NFT bubble pops as market ‘filters’ out tokens with low utility or artistic value
The US Federal Reserve’s move to raise interest rates has pushed investors towards defensive stocks and away from risky financial bets like non-fungible tokens (NFTs).
As a result, investments made by a number of NFT owners are now worth much less than when they had bought them.
The NFT of the first tweet by Twitter Co-Founder Jack Dorsey on the micro-blogging site was first auctioned for $2.9 million to Sina Estavi, CEO of Malaysia-based blockchain company Bridge Oracle, in March 2021. But when Estavi put it up for auction again earlier this year, he did not receive any bid above $14,000. Estavi did not sell the NFT, The Wall Street Journal reported.
Similarly, in early April, another NFT buyer had bought Doggy #4292, a Snoop Dogg curated NFT, for about $32,000 worth of the cryptocurrency ether. The asset was up for auction later with an asking price of $25.5 million. By May 3, the NFT had received the highest bid of 0.0743 ether, or about $210.
Why are NFTs crashing?
Last week, some of the most popular NFTs witnessed a fall of 30-50 percent in US dollar terms, Business Standard reported. This was because NFTs are quoted in Ethereum, which itself witnessed a sharp fall.
The value of an NFT is derived from either utility or sentimentality, Gaurav Somwanshi, blockchain entrepreneur and CEO of EmerTech Innovations, told Business Standard. Those deriving value from sentimentality are bought with the hope of further trading, which inflates the price, Somwanshi explained.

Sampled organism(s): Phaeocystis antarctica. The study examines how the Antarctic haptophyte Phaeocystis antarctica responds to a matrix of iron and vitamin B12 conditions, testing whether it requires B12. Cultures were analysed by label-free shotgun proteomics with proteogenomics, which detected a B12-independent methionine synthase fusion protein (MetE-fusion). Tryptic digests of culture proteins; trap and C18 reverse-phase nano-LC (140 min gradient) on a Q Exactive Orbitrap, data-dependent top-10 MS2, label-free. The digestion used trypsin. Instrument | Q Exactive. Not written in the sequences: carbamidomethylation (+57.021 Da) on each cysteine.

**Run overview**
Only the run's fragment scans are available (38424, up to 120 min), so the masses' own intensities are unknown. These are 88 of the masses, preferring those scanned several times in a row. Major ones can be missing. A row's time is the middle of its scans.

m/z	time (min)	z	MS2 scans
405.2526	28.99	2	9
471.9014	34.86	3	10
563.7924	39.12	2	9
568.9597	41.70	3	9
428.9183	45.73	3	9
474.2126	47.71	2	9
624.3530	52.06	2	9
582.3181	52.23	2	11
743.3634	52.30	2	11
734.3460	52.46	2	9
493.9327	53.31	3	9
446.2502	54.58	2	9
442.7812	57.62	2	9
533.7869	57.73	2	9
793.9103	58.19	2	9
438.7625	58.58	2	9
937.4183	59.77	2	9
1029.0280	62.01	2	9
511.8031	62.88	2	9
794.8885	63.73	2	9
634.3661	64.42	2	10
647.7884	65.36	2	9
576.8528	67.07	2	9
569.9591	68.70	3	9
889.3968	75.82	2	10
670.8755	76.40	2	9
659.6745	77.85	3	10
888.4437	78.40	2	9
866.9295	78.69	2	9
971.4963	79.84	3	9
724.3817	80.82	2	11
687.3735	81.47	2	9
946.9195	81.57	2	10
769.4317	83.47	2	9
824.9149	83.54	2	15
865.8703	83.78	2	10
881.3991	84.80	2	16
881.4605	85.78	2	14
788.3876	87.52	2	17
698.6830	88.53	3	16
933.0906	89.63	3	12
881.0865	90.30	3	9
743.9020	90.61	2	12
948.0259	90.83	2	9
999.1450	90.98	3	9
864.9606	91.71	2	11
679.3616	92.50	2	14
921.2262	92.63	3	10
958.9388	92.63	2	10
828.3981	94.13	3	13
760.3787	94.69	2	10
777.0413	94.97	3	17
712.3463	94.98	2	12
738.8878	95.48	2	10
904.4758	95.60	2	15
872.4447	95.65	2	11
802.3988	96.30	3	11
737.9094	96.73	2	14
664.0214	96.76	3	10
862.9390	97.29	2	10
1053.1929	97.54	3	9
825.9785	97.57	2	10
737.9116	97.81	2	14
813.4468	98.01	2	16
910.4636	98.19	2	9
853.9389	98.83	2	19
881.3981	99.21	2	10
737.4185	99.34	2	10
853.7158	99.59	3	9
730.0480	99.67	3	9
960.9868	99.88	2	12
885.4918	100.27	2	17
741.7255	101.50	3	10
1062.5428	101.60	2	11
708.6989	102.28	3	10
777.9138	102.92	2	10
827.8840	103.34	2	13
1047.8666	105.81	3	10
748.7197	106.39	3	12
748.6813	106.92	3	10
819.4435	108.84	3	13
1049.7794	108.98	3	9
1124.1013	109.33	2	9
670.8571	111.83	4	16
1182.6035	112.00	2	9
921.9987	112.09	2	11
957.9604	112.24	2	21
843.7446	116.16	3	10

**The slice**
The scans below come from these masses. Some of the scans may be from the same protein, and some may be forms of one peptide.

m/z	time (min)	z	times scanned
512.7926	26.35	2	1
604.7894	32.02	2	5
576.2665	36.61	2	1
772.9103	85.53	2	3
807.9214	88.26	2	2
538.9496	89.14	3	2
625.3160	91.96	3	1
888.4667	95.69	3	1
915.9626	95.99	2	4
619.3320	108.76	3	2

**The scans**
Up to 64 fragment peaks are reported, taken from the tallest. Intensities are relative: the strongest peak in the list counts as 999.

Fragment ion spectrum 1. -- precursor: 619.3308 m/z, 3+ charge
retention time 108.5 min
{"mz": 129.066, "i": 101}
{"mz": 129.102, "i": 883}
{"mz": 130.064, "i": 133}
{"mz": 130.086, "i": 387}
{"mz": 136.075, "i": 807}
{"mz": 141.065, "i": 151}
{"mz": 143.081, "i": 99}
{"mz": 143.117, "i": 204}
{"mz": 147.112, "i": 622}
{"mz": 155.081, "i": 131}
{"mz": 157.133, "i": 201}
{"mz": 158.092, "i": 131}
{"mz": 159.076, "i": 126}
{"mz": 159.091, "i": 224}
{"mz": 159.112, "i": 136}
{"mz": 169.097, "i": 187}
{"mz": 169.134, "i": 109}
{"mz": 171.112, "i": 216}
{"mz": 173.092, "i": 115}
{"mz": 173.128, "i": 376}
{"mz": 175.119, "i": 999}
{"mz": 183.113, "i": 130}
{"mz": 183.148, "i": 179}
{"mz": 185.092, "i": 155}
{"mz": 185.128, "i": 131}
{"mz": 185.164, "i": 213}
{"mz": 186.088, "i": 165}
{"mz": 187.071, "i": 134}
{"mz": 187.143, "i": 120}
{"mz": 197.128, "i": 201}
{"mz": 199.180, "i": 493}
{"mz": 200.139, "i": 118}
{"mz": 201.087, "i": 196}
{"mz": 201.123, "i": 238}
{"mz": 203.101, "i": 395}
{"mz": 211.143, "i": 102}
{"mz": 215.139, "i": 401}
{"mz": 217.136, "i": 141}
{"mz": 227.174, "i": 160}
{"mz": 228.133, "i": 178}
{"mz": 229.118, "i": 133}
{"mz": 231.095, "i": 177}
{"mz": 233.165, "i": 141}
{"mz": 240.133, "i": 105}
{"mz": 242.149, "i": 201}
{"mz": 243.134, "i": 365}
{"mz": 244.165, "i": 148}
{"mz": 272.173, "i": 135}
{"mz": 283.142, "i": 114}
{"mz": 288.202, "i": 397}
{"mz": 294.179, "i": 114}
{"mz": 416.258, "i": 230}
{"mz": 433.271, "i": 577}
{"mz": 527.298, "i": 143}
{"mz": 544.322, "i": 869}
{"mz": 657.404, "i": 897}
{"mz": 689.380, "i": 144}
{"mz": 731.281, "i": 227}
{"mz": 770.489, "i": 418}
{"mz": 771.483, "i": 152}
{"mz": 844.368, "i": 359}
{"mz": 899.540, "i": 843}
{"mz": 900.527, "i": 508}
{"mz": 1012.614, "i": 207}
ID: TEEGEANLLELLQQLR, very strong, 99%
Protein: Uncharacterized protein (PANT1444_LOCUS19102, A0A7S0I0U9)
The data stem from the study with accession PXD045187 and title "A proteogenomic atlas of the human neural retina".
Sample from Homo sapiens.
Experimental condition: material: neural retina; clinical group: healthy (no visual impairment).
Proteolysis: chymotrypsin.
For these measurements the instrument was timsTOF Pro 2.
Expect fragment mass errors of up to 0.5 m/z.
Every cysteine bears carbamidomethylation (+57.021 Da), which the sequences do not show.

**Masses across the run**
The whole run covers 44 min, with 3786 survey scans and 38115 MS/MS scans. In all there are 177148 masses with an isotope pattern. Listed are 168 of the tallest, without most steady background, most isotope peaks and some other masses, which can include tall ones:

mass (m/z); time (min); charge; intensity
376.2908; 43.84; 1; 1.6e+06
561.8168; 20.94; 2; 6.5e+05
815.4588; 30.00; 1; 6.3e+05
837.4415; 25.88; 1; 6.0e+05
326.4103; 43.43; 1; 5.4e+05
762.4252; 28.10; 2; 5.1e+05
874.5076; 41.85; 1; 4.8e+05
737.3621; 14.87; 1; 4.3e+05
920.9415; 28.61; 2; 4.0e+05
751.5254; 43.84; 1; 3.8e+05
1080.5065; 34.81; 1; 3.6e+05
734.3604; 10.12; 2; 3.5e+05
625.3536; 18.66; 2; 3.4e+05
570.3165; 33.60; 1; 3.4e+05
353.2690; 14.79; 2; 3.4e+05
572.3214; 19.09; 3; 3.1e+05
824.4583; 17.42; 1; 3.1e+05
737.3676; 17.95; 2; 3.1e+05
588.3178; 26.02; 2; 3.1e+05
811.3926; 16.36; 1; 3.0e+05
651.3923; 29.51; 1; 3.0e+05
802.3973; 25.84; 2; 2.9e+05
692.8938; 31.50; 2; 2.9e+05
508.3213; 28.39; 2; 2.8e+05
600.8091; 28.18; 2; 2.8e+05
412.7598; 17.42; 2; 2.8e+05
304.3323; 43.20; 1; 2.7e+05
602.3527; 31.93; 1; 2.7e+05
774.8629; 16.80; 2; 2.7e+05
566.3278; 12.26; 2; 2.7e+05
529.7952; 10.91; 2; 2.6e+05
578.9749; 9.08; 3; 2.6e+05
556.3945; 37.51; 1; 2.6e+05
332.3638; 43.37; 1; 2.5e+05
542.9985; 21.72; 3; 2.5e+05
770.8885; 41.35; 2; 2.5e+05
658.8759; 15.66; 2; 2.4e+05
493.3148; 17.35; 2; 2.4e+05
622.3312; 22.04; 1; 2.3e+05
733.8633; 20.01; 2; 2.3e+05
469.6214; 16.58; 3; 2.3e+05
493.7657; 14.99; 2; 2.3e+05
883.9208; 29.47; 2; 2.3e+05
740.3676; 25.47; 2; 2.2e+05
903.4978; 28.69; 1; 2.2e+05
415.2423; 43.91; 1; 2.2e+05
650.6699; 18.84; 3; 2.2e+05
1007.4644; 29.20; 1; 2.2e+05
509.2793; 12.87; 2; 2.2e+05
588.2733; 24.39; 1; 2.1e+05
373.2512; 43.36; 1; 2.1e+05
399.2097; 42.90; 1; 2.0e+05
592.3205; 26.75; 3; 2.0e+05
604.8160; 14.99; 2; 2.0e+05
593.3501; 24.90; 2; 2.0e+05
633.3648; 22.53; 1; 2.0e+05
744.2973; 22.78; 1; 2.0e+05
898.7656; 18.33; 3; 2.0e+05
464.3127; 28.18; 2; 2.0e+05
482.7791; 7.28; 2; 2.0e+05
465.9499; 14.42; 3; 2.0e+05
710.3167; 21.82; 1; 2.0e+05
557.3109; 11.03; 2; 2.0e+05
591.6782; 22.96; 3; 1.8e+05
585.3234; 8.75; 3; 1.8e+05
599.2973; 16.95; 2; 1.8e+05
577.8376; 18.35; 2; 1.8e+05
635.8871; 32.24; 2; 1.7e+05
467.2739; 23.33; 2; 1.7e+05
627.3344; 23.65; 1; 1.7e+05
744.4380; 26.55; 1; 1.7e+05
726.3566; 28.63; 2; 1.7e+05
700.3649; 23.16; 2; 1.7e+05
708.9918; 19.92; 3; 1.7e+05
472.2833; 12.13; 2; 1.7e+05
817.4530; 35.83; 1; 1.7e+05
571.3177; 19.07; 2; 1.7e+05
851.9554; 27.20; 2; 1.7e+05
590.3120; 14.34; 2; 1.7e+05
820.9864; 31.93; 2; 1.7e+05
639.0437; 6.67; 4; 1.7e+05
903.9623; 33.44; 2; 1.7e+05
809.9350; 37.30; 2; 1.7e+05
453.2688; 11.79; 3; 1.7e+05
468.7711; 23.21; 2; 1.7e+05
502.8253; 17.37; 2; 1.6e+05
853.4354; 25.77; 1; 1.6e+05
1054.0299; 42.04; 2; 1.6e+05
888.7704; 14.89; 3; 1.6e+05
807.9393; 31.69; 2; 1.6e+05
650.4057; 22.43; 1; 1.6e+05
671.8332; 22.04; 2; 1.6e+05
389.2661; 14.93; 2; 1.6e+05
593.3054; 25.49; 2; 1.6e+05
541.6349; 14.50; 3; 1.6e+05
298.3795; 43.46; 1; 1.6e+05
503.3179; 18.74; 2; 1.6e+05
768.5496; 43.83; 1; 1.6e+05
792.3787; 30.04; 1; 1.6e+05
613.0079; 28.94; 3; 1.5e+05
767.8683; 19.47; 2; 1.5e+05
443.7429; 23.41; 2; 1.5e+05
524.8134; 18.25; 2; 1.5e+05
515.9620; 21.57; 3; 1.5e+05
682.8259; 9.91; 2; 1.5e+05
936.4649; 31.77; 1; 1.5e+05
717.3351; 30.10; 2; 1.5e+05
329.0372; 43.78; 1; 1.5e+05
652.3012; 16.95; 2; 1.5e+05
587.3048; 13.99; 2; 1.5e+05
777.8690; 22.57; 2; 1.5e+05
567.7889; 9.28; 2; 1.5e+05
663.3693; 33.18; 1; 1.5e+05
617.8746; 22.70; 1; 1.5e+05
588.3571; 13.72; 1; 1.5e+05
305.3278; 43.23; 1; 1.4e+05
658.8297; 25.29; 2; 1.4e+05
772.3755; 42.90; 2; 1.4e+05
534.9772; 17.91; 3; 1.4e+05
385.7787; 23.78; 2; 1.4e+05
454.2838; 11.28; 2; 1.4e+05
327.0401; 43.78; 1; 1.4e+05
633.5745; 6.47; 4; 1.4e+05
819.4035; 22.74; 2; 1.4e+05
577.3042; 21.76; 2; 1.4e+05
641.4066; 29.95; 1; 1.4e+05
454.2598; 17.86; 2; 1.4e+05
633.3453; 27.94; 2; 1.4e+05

According to Somwanshi, the market is witnessing a filtering of NFTs, in which a number of digital assets will lose their value, while some with utility or artistic value will hold their ground.
Zach Friedman, Co-Founder of crypto brokerage Secure Digital Markets, echoed the thought, saying some perk or utility makes NFTs stand out.
“The ones that continue will be utility-focused for sure,” Friedman told The Wall Street Journal.
Some of the NFT collections which have been witnessing a slide this month are Crypto Punks, Bored Ape Yacht Club, Mutant Ape Yacht Club and Azuki. Between May 8-14, the price of the Azuki collection fell 49 percent from $60,583 to $30,915. Bored Ape Yacht Club saw prices fall 28 percent from $276,697 to $199,917. Similarly, Crypto Punks fell 32 percent from $147,493 to $100,680, while Mutant Ape Yacht Club saw a 27 percent slide from $57,448 to $41,838, Business Standard reported quoting CREBACO Research.
Published By : CNBC TV18